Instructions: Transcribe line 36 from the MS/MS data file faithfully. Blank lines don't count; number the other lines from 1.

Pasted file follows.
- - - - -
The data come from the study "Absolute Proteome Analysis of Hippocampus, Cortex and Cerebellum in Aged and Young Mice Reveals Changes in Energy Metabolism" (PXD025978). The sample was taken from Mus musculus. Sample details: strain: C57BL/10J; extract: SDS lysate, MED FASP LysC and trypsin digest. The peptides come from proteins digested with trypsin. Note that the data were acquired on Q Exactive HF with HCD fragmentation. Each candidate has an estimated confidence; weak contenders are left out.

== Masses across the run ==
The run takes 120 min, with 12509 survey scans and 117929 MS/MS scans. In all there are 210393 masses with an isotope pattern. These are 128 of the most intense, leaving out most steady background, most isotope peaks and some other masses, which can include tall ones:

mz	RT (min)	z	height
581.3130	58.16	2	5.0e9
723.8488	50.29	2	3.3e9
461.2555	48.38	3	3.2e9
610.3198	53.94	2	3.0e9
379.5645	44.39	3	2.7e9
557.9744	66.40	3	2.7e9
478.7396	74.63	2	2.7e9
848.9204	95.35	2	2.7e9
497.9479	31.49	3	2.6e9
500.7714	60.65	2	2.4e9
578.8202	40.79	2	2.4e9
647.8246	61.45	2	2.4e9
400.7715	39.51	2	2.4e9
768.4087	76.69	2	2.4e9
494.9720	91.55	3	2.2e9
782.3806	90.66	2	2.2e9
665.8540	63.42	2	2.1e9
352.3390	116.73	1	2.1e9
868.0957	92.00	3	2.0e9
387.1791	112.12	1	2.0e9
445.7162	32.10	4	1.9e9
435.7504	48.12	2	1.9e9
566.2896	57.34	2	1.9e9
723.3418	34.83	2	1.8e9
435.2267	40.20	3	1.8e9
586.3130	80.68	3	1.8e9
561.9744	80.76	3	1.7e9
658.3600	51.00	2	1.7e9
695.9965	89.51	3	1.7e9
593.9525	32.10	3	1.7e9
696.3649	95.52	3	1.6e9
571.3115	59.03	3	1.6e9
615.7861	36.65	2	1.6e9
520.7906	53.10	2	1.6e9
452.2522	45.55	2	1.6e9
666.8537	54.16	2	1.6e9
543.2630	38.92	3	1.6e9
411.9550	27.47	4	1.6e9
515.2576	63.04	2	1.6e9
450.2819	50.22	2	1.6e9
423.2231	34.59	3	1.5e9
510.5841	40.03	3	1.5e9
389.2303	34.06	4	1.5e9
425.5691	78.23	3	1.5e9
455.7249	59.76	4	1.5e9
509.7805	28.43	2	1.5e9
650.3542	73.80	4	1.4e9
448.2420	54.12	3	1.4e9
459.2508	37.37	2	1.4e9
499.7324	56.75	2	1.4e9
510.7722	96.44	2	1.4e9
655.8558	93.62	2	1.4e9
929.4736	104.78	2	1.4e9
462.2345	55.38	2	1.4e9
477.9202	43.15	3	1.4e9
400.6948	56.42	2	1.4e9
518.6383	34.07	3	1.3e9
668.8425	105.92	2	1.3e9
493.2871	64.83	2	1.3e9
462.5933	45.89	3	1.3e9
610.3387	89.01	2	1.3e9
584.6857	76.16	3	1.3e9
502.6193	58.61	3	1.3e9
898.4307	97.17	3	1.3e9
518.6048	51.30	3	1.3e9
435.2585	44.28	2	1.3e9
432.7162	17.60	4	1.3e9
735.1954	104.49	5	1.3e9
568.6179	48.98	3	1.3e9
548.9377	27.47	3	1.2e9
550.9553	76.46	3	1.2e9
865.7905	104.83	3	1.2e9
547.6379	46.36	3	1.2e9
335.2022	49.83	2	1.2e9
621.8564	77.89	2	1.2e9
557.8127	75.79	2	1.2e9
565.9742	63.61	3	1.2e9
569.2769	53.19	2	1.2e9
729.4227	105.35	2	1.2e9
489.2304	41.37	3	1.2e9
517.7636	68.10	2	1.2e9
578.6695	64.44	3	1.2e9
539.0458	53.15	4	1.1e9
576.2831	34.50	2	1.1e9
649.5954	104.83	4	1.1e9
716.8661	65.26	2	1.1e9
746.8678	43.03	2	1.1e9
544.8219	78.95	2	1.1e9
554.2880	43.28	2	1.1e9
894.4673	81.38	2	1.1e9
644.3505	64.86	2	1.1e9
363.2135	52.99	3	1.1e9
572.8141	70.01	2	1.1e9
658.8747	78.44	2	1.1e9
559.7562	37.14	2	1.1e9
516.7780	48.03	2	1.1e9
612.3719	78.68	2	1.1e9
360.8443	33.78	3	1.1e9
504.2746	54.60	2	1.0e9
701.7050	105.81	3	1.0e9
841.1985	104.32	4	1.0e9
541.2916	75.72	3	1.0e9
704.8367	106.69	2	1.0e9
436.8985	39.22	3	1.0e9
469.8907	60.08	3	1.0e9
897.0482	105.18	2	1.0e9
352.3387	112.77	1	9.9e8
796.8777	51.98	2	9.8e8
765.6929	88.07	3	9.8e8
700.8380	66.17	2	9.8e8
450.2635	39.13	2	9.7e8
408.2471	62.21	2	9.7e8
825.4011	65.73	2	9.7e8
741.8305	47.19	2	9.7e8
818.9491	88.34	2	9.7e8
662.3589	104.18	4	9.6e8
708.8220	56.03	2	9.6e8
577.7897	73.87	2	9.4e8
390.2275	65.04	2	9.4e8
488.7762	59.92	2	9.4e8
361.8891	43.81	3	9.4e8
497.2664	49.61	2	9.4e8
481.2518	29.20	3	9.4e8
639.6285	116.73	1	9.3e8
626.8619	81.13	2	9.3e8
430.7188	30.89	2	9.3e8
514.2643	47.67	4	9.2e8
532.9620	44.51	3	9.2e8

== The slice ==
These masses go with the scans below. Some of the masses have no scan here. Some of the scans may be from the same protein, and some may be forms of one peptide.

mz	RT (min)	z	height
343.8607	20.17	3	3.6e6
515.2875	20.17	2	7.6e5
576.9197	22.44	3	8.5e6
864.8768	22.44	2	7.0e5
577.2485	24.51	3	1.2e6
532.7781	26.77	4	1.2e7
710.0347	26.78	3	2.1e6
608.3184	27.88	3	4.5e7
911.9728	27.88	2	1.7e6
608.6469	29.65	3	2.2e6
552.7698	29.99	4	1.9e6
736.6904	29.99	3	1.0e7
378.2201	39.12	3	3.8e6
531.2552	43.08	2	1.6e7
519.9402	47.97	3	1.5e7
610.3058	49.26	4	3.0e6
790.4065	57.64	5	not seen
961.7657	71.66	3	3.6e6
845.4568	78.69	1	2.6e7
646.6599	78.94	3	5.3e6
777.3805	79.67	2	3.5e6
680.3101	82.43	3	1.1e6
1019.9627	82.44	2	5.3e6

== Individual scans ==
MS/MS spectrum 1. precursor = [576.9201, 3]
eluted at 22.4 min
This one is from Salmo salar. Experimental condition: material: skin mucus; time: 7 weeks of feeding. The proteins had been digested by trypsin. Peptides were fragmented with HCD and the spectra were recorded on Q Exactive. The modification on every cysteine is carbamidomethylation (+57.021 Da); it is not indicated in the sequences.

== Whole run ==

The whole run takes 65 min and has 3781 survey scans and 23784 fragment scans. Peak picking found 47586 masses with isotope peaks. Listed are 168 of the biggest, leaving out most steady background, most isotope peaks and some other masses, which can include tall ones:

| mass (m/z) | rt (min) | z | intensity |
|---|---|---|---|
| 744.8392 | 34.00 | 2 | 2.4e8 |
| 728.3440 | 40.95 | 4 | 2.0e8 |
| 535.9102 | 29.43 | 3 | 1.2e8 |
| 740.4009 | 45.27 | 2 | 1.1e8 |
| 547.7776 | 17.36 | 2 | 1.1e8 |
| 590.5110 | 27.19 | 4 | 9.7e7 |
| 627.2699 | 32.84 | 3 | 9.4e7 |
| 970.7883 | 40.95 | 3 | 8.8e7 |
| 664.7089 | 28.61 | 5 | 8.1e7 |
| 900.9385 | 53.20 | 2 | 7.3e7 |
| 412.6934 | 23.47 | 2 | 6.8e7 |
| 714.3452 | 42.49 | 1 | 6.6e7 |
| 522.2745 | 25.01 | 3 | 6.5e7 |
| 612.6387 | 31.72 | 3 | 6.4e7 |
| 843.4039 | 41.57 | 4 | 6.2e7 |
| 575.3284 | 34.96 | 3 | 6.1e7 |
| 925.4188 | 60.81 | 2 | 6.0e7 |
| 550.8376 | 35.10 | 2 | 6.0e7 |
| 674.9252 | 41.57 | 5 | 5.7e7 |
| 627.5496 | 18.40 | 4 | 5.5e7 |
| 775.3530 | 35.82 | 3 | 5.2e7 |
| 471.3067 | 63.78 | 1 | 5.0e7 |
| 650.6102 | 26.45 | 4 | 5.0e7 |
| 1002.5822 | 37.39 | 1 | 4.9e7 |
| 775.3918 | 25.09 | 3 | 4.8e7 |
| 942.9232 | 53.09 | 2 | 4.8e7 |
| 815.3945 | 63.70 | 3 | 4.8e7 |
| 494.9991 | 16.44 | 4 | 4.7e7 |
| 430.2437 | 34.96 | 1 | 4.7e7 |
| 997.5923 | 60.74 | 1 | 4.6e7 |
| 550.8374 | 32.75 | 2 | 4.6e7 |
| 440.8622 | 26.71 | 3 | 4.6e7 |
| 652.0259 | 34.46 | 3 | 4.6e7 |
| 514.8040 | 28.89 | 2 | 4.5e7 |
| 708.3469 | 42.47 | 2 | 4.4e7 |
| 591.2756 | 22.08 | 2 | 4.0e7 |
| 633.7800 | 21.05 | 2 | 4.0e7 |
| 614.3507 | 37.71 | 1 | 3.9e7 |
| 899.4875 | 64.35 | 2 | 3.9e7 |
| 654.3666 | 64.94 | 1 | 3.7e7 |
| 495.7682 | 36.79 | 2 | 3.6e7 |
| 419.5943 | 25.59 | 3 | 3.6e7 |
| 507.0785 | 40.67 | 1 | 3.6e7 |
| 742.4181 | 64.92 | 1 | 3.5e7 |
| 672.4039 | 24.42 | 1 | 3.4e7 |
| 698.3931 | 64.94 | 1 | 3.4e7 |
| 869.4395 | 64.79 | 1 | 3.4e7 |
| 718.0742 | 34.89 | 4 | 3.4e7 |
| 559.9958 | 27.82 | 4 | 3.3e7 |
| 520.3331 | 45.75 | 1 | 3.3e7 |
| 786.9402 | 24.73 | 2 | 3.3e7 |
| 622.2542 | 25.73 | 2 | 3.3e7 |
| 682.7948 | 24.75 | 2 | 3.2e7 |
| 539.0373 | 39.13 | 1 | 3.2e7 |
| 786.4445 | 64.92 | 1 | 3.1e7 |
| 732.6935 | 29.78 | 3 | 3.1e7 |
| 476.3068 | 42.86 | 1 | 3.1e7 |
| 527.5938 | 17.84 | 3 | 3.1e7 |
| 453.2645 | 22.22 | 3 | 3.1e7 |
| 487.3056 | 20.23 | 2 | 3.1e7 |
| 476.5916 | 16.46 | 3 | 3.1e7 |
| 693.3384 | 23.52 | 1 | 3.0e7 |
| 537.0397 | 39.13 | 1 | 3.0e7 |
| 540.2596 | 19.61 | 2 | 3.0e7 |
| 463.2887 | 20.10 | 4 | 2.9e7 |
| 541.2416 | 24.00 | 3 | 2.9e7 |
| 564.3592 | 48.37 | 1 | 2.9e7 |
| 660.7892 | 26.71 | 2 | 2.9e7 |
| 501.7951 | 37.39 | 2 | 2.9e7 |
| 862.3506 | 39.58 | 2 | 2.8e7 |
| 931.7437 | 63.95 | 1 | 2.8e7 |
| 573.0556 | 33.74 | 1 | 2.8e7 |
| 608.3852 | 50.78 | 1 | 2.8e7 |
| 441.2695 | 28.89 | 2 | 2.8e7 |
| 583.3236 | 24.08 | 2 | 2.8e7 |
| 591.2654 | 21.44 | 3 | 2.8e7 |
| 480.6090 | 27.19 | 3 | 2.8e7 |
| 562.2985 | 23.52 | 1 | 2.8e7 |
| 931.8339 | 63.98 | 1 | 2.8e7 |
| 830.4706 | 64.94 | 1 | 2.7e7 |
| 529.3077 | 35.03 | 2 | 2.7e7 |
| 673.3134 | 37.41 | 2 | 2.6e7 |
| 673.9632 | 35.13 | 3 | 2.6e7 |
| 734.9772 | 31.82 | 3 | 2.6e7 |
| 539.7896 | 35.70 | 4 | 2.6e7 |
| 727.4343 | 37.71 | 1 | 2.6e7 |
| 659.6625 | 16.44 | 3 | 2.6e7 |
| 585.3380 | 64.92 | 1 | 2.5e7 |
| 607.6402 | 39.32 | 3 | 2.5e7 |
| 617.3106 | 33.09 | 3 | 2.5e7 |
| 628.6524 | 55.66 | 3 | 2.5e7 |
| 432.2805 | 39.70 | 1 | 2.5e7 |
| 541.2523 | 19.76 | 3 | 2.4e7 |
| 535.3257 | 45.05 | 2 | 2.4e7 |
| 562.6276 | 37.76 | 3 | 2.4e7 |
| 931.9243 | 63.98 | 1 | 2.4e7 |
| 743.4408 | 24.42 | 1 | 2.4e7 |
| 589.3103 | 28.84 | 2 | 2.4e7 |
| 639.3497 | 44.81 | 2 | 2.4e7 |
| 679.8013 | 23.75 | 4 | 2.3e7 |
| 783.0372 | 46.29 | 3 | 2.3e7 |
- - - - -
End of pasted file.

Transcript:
571.3115	59.03	3	1.6e9